______________________________________
I make this complaint on my own behalf and also as the editor of http://www.ukcia.org, a cannabis law reform website.

New improved cannabis, now with genetic modifications – The Guardian 16th August 2011-08-18

I wish to complain about this article which was reprinted from Le Monde without critical comment. This was a news item reported as fact and not a commentary or opinion piece which is misleading and factually incorrect.

The article concerns the “new” form of cannabis on sale in France; the paper claims

“Times change and cannabis is no exception, with the arrival of genetically modified grass”.

Cannabis is not “genetically modified”, it is a product of selective breeding, an entirely different process. GM is defined as (here)

An organism whose genetic characteristics have been altered by the insertion of a modified gene or a gene from another organism using the techniques of genetic engineering.

Selective breeding is an entirely different process which  is essentially entirely natural and does not involve the modification of genes or the insertion of genes from another organism. Selective breeding is the method used to produce everything we grow on farms and has been so for many centuries.

The report goes on to claim

An all-natural product with a low tetrahydrocannabinol  (THC) content is a thing of the past. “In just a few years we have moved from 3% or 4% THC contained in natural cannabis to concentrations closer to 10%, sometimes even 30%, with GM plants,” Thierry explains. These substances bear no relation to what people were smoking in the 1970s.

This is untrue and factually inaccurate:

1: Cannabis grown under modern intensive conditions is pharmacologically identical to “naturally” grown cannabis, the chemicals it contains are identical.

2: The only difference between the hashish traditionally imported from North Africa and so-called “skunk” cannabis is the ratio of the active chemicals, especially THC and CBD. But that is not a new thing, very strong cannabis high in THC and low in CBD has always existed. North African hashish is not representative of all “naturally grown” cannabis.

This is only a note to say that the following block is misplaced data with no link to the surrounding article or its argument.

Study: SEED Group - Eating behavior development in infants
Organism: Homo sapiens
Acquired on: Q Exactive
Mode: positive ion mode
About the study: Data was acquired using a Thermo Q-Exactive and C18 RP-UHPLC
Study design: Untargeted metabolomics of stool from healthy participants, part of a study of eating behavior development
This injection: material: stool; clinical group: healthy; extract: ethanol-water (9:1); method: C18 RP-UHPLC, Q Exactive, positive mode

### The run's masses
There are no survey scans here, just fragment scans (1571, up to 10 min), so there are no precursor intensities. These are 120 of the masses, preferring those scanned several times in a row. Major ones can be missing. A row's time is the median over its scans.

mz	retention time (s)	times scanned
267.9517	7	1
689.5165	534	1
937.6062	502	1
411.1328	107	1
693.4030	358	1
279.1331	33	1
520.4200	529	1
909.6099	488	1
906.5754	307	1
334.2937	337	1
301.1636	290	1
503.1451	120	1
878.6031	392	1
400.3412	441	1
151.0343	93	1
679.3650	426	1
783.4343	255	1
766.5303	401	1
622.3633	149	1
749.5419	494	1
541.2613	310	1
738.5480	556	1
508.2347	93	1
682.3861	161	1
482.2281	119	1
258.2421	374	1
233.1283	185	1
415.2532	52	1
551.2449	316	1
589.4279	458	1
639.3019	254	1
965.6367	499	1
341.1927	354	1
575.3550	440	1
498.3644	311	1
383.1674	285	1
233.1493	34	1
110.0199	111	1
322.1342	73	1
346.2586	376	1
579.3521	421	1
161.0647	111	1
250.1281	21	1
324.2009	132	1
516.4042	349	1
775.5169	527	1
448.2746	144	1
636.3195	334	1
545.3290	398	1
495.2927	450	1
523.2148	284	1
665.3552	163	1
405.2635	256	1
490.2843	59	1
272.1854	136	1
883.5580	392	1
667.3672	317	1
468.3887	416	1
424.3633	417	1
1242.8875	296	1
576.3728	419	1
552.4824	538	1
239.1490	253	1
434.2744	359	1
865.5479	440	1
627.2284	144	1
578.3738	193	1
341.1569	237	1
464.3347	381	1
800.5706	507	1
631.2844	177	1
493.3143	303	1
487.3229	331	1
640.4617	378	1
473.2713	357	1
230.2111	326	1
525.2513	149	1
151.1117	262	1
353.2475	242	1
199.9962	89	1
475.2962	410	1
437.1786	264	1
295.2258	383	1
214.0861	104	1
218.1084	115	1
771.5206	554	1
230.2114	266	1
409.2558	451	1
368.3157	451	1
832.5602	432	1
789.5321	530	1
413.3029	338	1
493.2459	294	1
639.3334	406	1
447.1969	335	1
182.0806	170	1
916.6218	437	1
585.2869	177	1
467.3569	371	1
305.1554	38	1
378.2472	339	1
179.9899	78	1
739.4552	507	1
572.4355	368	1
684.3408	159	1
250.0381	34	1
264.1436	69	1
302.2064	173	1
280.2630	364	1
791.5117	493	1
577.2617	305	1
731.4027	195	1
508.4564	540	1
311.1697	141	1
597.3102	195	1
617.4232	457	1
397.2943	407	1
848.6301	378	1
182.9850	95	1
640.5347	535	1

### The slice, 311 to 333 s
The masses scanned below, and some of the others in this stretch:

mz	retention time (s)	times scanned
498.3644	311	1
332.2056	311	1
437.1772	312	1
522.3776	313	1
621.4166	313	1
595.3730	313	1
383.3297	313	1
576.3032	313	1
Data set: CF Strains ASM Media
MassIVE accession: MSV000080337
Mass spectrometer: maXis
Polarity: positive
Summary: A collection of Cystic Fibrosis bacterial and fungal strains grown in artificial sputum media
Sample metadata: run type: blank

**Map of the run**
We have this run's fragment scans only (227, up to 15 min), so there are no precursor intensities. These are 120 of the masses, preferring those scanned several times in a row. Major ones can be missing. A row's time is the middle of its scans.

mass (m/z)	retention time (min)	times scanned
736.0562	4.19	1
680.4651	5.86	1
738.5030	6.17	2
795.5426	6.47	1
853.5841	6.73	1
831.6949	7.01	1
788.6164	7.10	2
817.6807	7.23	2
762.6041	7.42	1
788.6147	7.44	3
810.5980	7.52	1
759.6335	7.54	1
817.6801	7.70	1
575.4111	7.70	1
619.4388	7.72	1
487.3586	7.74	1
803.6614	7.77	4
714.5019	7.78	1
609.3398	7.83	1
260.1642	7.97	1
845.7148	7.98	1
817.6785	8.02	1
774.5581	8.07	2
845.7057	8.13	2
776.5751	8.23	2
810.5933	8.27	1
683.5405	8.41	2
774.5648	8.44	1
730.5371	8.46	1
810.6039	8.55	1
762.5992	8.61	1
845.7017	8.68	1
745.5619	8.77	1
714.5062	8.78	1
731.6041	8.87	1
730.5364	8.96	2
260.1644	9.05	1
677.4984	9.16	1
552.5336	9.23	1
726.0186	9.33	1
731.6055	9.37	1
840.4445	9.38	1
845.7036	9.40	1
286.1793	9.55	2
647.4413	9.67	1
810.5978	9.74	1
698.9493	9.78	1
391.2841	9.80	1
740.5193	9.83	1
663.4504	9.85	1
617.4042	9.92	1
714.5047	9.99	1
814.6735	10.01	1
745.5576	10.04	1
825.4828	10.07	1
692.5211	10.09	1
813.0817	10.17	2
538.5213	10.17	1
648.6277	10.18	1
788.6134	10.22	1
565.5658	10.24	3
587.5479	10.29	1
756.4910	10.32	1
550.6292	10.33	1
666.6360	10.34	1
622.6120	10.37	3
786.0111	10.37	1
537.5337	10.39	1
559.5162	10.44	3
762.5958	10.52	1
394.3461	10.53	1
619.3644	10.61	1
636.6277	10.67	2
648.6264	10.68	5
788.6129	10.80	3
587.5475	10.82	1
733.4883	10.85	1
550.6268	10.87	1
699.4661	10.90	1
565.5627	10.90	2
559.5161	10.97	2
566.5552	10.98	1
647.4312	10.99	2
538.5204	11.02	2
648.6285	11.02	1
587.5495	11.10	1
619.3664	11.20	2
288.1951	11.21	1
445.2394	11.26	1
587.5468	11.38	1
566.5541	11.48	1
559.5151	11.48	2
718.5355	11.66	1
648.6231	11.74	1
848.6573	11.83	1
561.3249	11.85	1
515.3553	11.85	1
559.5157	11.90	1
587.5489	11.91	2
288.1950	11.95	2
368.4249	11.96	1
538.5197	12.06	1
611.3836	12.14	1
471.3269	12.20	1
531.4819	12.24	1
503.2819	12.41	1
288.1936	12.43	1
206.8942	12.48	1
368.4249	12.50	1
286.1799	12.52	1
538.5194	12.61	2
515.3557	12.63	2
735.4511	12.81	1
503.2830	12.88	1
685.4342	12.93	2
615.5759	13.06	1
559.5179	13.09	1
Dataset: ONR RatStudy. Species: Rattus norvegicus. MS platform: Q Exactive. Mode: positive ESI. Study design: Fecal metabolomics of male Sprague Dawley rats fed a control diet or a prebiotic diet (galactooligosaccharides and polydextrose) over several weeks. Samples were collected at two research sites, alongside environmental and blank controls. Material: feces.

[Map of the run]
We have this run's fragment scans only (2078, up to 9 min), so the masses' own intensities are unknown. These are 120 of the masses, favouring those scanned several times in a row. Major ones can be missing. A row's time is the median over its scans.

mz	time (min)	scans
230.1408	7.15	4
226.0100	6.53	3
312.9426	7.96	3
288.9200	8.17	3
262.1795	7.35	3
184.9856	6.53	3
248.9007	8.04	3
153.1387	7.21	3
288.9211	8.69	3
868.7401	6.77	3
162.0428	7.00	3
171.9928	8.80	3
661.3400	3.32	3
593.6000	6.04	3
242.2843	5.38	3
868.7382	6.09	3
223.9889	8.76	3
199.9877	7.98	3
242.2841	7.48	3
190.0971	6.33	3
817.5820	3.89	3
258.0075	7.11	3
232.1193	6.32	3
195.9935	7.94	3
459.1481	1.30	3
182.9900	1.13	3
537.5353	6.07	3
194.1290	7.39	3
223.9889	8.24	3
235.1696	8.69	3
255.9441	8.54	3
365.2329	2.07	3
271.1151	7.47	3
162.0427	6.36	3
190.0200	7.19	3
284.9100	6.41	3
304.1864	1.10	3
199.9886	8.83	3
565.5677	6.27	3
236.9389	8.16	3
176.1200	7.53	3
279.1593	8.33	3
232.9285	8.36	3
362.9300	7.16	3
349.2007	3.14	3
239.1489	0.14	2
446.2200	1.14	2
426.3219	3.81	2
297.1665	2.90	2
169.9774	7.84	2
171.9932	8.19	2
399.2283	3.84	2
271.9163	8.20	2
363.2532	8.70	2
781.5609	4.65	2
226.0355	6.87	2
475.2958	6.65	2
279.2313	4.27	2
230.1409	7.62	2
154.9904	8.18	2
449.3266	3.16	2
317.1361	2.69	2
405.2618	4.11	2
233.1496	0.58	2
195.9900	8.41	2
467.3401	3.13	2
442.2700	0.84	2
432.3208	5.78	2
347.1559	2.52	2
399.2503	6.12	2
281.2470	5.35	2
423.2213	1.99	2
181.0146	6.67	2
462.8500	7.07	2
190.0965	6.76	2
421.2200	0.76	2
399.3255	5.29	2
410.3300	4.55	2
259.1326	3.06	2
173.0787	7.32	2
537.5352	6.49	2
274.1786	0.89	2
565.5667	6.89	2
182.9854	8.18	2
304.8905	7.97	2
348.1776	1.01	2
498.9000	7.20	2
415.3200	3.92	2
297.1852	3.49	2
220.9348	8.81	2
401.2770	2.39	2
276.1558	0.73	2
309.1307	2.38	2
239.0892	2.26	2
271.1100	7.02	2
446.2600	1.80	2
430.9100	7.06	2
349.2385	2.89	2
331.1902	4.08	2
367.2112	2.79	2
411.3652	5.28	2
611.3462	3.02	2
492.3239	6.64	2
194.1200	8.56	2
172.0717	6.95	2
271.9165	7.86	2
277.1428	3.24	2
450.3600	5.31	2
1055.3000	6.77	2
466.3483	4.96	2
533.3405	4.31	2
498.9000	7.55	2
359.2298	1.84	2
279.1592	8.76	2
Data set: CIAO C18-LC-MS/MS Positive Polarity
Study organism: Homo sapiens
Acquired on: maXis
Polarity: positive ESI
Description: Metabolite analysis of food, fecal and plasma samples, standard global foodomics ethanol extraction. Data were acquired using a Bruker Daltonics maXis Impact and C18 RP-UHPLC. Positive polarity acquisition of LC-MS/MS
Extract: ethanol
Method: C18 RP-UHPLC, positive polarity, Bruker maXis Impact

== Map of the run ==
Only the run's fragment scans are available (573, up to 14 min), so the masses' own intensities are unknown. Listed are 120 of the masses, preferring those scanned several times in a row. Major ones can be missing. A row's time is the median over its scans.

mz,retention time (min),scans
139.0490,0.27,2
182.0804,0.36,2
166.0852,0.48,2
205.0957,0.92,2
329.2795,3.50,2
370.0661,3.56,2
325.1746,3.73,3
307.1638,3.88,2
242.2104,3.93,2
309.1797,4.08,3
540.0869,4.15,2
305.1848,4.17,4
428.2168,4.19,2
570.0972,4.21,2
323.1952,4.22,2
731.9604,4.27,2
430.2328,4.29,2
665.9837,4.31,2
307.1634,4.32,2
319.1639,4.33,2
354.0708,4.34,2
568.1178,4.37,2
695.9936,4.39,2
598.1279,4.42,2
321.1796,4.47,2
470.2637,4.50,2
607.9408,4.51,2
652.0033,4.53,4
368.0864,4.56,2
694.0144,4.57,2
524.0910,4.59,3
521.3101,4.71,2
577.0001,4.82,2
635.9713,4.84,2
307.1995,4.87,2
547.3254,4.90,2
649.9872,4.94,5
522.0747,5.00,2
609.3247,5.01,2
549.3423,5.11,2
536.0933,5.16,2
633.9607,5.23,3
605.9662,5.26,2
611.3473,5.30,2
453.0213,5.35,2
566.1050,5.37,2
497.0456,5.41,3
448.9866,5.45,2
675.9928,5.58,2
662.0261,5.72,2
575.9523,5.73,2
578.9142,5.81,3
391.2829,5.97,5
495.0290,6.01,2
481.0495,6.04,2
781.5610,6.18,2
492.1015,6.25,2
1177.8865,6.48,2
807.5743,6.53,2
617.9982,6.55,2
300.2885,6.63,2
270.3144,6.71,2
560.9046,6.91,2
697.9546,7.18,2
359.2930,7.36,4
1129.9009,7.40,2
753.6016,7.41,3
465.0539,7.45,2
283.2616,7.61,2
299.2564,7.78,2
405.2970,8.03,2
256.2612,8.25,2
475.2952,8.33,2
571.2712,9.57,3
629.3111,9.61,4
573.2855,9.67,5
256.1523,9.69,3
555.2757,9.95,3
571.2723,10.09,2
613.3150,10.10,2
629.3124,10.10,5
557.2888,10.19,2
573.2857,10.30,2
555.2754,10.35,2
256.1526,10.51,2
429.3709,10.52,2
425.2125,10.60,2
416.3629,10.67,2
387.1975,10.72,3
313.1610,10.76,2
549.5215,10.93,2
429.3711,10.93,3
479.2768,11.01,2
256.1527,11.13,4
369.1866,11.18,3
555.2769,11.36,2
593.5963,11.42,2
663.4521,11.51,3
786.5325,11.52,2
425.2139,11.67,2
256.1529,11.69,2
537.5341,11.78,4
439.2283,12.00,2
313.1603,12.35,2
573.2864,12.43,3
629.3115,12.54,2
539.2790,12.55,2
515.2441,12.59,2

2: The statement that “These substances bear no relation to what people were smoking in the 1970s” is simply untrue.

The report states

“Things have changed so much the Dutch authorities are considering putting cannabis back on the list of hard drugs In the streets of Amsterdam, where punters can buy and consume cannabis in the renowned coffee shops, trade in locally produced substances outstrips imported goods”.

Again, this is not true. There have been calls for some of the higher potency “skunks” to be restricted from sale in the coffeeshops, but this is not intended to apply to all cannabis. Indeed, it is only because the Dutch have the coffeeshops that they can even consider regulating the strength of potency of the cannabis on sale.

This article was in fact no more than a reprint of French police mis-information and propaganda and no attempt was made to draw the reader’s attention to this fact. This information was not presented in the item, resulting in bias.

It is highly irresponsible for the Guardian to reprint such blatant misinformation about an issue as important as drugs and this item can only be seen as an attempt to undermine the growing law reform movement both here and in France. It is an example of what has become known as “reefer madness V2” scaremongering and as such breaches the Editors’ Code Of Practice clause 1.i) in that it publishes inaccurate, misleading and distorted information..

I demand a retraction of this item and a clarification of the issue of “GM” and selective breeding of cannabis from the Guardian.

Sincerely

Derek Williams